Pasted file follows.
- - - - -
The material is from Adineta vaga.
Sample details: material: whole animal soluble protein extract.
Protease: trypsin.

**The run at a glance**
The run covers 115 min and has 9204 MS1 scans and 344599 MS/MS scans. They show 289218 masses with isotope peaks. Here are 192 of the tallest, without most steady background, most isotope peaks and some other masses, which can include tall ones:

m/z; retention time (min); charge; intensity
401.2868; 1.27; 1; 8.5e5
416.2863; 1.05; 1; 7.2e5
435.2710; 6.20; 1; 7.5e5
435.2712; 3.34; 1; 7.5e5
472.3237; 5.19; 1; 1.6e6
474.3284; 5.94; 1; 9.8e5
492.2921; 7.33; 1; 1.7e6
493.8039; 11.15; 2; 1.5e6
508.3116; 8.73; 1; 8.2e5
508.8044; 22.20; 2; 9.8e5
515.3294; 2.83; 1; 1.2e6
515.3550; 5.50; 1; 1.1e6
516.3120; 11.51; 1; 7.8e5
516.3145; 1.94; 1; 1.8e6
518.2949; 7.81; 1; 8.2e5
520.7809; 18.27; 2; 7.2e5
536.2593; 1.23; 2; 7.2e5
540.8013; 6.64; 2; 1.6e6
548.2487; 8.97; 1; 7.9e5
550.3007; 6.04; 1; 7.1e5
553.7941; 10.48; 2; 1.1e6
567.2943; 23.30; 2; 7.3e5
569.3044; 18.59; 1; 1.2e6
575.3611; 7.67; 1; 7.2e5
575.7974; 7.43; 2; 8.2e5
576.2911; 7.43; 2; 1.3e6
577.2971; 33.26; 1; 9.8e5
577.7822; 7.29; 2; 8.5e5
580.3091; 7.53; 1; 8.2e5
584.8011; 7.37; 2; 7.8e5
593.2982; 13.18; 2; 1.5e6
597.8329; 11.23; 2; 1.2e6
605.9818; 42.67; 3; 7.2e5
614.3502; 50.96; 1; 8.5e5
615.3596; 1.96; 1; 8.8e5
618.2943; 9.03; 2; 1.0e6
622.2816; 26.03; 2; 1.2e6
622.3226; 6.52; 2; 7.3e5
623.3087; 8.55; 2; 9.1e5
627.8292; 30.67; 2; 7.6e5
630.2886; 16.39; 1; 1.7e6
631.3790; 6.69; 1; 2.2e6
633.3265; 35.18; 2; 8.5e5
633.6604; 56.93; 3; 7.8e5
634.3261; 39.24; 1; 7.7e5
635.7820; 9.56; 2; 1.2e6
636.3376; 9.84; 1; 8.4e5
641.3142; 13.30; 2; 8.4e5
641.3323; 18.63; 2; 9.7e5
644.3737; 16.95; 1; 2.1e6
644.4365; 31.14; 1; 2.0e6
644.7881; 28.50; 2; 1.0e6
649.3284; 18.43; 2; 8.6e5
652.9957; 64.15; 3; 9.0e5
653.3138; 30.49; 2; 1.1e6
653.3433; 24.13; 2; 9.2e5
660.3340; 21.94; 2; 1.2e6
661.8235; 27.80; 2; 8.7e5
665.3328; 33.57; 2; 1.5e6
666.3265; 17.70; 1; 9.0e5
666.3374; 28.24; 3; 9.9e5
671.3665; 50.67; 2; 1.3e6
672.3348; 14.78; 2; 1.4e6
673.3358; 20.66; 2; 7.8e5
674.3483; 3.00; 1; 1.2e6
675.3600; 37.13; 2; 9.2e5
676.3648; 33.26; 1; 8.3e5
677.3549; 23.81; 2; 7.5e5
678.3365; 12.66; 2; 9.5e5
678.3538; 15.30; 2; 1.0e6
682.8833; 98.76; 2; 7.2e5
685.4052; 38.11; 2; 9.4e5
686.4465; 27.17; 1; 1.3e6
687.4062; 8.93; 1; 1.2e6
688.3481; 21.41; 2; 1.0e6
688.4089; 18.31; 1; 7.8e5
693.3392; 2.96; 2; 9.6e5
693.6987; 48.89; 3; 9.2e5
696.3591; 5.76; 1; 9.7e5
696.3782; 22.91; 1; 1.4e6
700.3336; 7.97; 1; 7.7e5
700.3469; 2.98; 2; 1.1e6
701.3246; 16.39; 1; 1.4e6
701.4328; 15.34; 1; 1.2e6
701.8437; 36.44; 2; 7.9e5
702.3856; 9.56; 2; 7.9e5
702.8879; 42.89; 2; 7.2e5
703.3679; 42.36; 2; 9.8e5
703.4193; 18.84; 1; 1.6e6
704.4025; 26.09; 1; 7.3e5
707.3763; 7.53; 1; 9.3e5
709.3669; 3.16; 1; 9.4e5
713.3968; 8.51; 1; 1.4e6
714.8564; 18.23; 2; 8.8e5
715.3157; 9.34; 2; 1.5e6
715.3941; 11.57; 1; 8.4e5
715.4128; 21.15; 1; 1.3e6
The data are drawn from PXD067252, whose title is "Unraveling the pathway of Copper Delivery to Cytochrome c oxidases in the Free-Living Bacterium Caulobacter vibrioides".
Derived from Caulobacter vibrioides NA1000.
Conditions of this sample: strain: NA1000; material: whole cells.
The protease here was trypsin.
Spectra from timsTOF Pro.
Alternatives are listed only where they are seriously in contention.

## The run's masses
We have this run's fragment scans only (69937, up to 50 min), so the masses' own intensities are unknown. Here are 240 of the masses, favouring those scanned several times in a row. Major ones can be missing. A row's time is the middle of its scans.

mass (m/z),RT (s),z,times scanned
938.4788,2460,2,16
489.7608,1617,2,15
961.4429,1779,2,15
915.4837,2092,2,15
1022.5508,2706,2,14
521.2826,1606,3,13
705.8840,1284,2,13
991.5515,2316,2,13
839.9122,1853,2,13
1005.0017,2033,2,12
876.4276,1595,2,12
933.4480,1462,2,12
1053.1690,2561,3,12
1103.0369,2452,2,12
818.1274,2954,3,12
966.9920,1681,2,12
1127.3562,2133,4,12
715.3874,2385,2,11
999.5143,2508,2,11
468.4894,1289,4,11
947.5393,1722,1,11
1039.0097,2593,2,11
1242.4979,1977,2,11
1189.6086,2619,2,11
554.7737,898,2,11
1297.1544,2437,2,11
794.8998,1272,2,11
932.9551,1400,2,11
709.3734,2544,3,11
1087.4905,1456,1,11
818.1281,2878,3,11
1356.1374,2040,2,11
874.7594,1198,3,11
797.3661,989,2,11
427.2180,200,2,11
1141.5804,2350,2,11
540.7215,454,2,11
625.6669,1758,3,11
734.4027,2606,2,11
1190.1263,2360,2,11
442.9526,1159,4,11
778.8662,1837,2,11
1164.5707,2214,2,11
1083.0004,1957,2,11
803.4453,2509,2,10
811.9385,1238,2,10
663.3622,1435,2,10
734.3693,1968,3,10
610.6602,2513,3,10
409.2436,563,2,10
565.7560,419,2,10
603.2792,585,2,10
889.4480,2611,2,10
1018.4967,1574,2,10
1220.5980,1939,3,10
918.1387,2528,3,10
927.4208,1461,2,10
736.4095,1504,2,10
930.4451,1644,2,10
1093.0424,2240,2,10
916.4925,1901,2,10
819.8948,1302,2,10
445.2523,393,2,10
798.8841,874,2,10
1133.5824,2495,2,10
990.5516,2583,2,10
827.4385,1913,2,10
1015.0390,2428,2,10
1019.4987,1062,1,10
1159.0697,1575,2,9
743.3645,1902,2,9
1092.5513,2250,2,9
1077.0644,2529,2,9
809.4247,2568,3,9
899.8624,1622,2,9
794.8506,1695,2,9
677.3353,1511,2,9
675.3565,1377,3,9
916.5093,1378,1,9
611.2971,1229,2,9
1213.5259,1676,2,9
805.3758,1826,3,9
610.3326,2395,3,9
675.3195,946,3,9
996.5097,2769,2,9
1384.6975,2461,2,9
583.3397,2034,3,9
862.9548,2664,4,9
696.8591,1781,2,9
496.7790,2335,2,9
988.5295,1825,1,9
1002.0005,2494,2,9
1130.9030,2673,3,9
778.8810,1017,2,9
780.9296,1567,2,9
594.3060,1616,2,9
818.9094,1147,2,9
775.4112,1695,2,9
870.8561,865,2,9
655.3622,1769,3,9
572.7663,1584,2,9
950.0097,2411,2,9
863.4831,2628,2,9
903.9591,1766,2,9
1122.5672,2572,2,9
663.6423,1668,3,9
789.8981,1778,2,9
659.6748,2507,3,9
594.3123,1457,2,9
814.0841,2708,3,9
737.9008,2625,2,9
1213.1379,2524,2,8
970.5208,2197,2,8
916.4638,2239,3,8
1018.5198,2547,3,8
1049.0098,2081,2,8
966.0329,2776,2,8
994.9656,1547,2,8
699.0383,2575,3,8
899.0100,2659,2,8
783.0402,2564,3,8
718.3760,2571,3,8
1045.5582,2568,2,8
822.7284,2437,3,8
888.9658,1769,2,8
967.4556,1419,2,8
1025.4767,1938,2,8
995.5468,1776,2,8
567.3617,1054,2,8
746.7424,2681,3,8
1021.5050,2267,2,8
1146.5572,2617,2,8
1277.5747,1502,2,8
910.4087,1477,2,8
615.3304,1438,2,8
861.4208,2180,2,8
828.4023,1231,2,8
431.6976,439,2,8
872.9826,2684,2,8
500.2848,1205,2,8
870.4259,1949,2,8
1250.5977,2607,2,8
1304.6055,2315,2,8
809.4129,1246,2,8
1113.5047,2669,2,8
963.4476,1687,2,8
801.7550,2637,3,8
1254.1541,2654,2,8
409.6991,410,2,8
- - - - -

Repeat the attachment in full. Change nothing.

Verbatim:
The material is from Adineta vaga.
Sample details: material: whole animal soluble protein extract.
Protease: trypsin.

**The run at a glance**
The run covers 115 min and has 9204 MS1 scans and 344599 MS/MS scans. They show 289218 masses with isotope peaks. Here are 192 of the tallest, without most steady background, most isotope peaks and some other masses, which can include tall ones:

m/z; retention time (min); charge; intensity
401.2868; 1.27; 1; 8.5e5
416.2863; 1.05; 1; 7.2e5
435.2710; 6.20; 1; 7.5e5
435.2712; 3.34; 1; 7.5e5
472.3237; 5.19; 1; 1.6e6
474.3284; 5.94; 1; 9.8e5
492.2921; 7.33; 1; 1.7e6
493.8039; 11.15; 2; 1.5e6
508.3116; 8.73; 1; 8.2e5
508.8044; 22.20; 2; 9.8e5
515.3294; 2.83; 1; 1.2e6
515.3550; 5.50; 1; 1.1e6
516.3120; 11.51; 1; 7.8e5
516.3145; 1.94; 1; 1.8e6
518.2949; 7.81; 1; 8.2e5
520.7809; 18.27; 2; 7.2e5
536.2593; 1.23; 2; 7.2e5
540.8013; 6.64; 2; 1.6e6
548.2487; 8.97; 1; 7.9e5
550.3007; 6.04; 1; 7.1e5
553.7941; 10.48; 2; 1.1e6
567.2943; 23.30; 2; 7.3e5
569.3044; 18.59; 1; 1.2e6
575.3611; 7.67; 1; 7.2e5
575.7974; 7.43; 2; 8.2e5
576.2911; 7.43; 2; 1.3e6
577.2971; 33.26; 1; 9.8e5
577.7822; 7.29; 2; 8.5e5
580.3091; 7.53; 1; 8.2e5
584.8011; 7.37; 2; 7.8e5
593.2982; 13.18; 2; 1.5e6
597.8329; 11.23; 2; 1.2e6
605.9818; 42.67; 3; 7.2e5
614.3502; 50.96; 1; 8.5e5
615.3596; 1.96; 1; 8.8e5
618.2943; 9.03; 2; 1.0e6
622.2816; 26.03; 2; 1.2e6
622.3226; 6.52; 2; 7.3e5
623.3087; 8.55; 2; 9.1e5
627.8292; 30.67; 2; 7.6e5
630.2886; 16.39; 1; 1.7e6
631.3790; 6.69; 1; 2.2e6
633.3265; 35.18; 2; 8.5e5
633.6604; 56.93; 3; 7.8e5
634.3261; 39.24; 1; 7.7e5
635.7820; 9.56; 2; 1.2e6
636.3376; 9.84; 1; 8.4e5
641.3142; 13.30; 2; 8.4e5
641.3323; 18.63; 2; 9.7e5
644.3737; 16.95; 1; 2.1e6
644.4365; 31.14; 1; 2.0e6
644.7881; 28.50; 2; 1.0e6
649.3284; 18.43; 2; 8.6e5
652.9957; 64.15; 3; 9.0e5
653.3138; 30.49; 2; 1.1e6
653.3433; 24.13; 2; 9.2e5
660.3340; 21.94; 2; 1.2e6
661.8235; 27.80; 2; 8.7e5
665.3328; 33.57; 2; 1.5e6
666.3265; 17.70; 1; 9.0e5
666.3374; 28.24; 3; 9.9e5
671.3665; 50.67; 2; 1.3e6
672.3348; 14.78; 2; 1.4e6
673.3358; 20.66; 2; 7.8e5
674.3483; 3.00; 1; 1.2e6
675.3600; 37.13; 2; 9.2e5
676.3648; 33.26; 1; 8.3e5
677.3549; 23.81; 2; 7.5e5
678.3365; 12.66; 2; 9.5e5
678.3538; 15.30; 2; 1.0e6
682.8833; 98.76; 2; 7.2e5
685.4052; 38.11; 2; 9.4e5
686.4465; 27.17; 1; 1.3e6
687.4062; 8.93; 1; 1.2e6
688.3481; 21.41; 2; 1.0e6
688.4089; 18.31; 1; 7.8e5
693.3392; 2.96; 2; 9.6e5
693.6987; 48.89; 3; 9.2e5
696.3591; 5.76; 1; 9.7e5
696.3782; 22.91; 1; 1.4e6
700.3336; 7.97; 1; 7.7e5
700.3469; 2.98; 2; 1.1e6
701.3246; 16.39; 1; 1.4e6
701.4328; 15.34; 1; 1.2e6
701.8437; 36.44; 2; 7.9e5
702.3856; 9.56; 2; 7.9e5
702.8879; 42.89; 2; 7.2e5
703.3679; 42.36; 2; 9.8e5
703.4193; 18.84; 1; 1.6e6
704.4025; 26.09; 1; 7.3e5
707.3763; 7.53; 1; 9.3e5
709.3669; 3.16; 1; 9.4e5
713.3968; 8.51; 1; 1.4e6
714.8564; 18.23; 2; 8.8e5
715.3157; 9.34; 2; 1.5e6
715.3941; 11.57; 1; 8.4e5
715.4128; 21.15; 1; 1.3e6
The data are drawn from PXD067252, whose title is "Unraveling the pathway of Copper Delivery to Cytochrome c oxidases in the Free-Living Bacterium Caulobacter vibrioides".
Derived from Caulobacter vibrioides NA1000.
Conditions of this sample: strain: NA1000; material: whole cells.
The protease here was trypsin.
Spectra from timsTOF Pro.
Alternatives are listed only where they are seriously in contention.

## The run's masses
We have this run's fragment scans only (69937, up to 50 min), so the masses' own intensities are unknown. Here are 240 of the masses, favouring those scanned several times in a row. Major ones can be missing. A row's time is the middle of its scans.

mass (m/z),RT (s),z,times scanned
938.4788,2460,2,16
489.7608,1617,2,15
961.4429,1779,2,15
915.4837,2092,2,15
1022.5508,2706,2,14
521.2826,1606,3,13
705.8840,1284,2,13
991.5515,2316,2,13
839.9122,1853,2,13
1005.0017,2033,2,12
876.4276,1595,2,12
933.4480,1462,2,12
1053.1690,2561,3,12
1103.0369,2452,2,12
818.1274,2954,3,12
966.9920,1681,2,12
1127.3562,2133,4,12
715.3874,2385,2,11
999.5143,2508,2,11
468.4894,1289,4,11
947.5393,1722,1,11
1039.0097,2593,2,11
1242.4979,1977,2,11
1189.6086,2619,2,11
554.7737,898,2,11
1297.1544,2437,2,11
794.8998,1272,2,11
932.9551,1400,2,11
709.3734,2544,3,11
1087.4905,1456,1,11
818.1281,2878,3,11
1356.1374,2040,2,11
874.7594,1198,3,11
797.3661,989,2,11
427.2180,200,2,11
1141.5804,2350,2,11
540.7215,454,2,11
625.6669,1758,3,11
734.4027,2606,2,11
1190.1263,2360,2,11
442.9526,1159,4,11
778.8662,1837,2,11
1164.5707,2214,2,11
1083.0004,1957,2,11
803.4453,2509,2,10
811.9385,1238,2,10
663.3622,1435,2,10
734.3693,1968,3,10
610.6602,2513,3,10
409.2436,563,2,10
565.7560,419,2,10
603.2792,585,2,10
889.4480,2611,2,10
1018.4967,1574,2,10
1220.5980,1939,3,10
918.1387,2528,3,10
927.4208,1461,2,10
736.4095,1504,2,10
930.4451,1644,2,10
1093.0424,2240,2,10
916.4925,1901,2,10
819.8948,1302,2,10
445.2523,393,2,10
798.8841,874,2,10
1133.5824,2495,2,10
990.5516,2583,2,10
827.4385,1913,2,10
1015.0390,2428,2,10
1019.4987,1062,1,10
1159.0697,1575,2,9
743.3645,1902,2,9
1092.5513,2250,2,9
1077.0644,2529,2,9
809.4247,2568,3,9
899.8624,1622,2,9
794.8506,1695,2,9
677.3353,1511,2,9
675.3565,1377,3,9
916.5093,1378,1,9
611.2971,1229,2,9
1213.5259,1676,2,9
805.3758,1826,3,9
610.3326,2395,3,9
675.3195,946,3,9
996.5097,2769,2,9
1384.6975,2461,2,9
583.3397,2034,3,9
862.9548,2664,4,9
696.8591,1781,2,9
496.7790,2335,2,9
988.5295,1825,1,9
1002.0005,2494,2,9
1130.9030,2673,3,9
778.8810,1017,2,9
780.9296,1567,2,9
594.3060,1616,2,9
818.9094,1147,2,9
775.4112,1695,2,9
870.8561,865,2,9
655.3622,1769,3,9
572.7663,1584,2,9
950.0097,2411,2,9
863.4831,2628,2,9
903.9591,1766,2,9
1122.5672,2572,2,9
663.6423,1668,3,9
789.8981,1778,2,9
659.6748,2507,3,9
594.3123,1457,2,9
814.0841,2708,3,9
737.9008,2625,2,9
1213.1379,2524,2,8
970.5208,2197,2,8
916.4638,2239,3,8
1018.5198,2547,3,8
1049.0098,2081,2,8
966.0329,2776,2,8
994.9656,1547,2,8
699.0383,2575,3,8
899.0100,2659,2,8
783.0402,2564,3,8
718.3760,2571,3,8
1045.5582,2568,2,8
822.7284,2437,3,8
888.9658,1769,2,8
967.4556,1419,2,8
1025.4767,1938,2,8
995.5468,1776,2,8
567.3617,1054,2,8
746.7424,2681,3,8
1021.5050,2267,2,8
1146.5572,2617,2,8
1277.5747,1502,2,8
910.4087,1477,2,8
615.3304,1438,2,8
861.4208,2180,2,8
828.4023,1231,2,8
431.6976,439,2,8
872.9826,2684,2,8
500.2848,1205,2,8
870.4259,1949,2,8
1250.5977,2607,2,8
1304.6055,2315,2,8
809.4129,1246,2,8
1113.5047,2669,2,8
963.4476,1687,2,8
801.7550,2637,3,8
1254.1541,2654,2,8
409.6991,410,2,8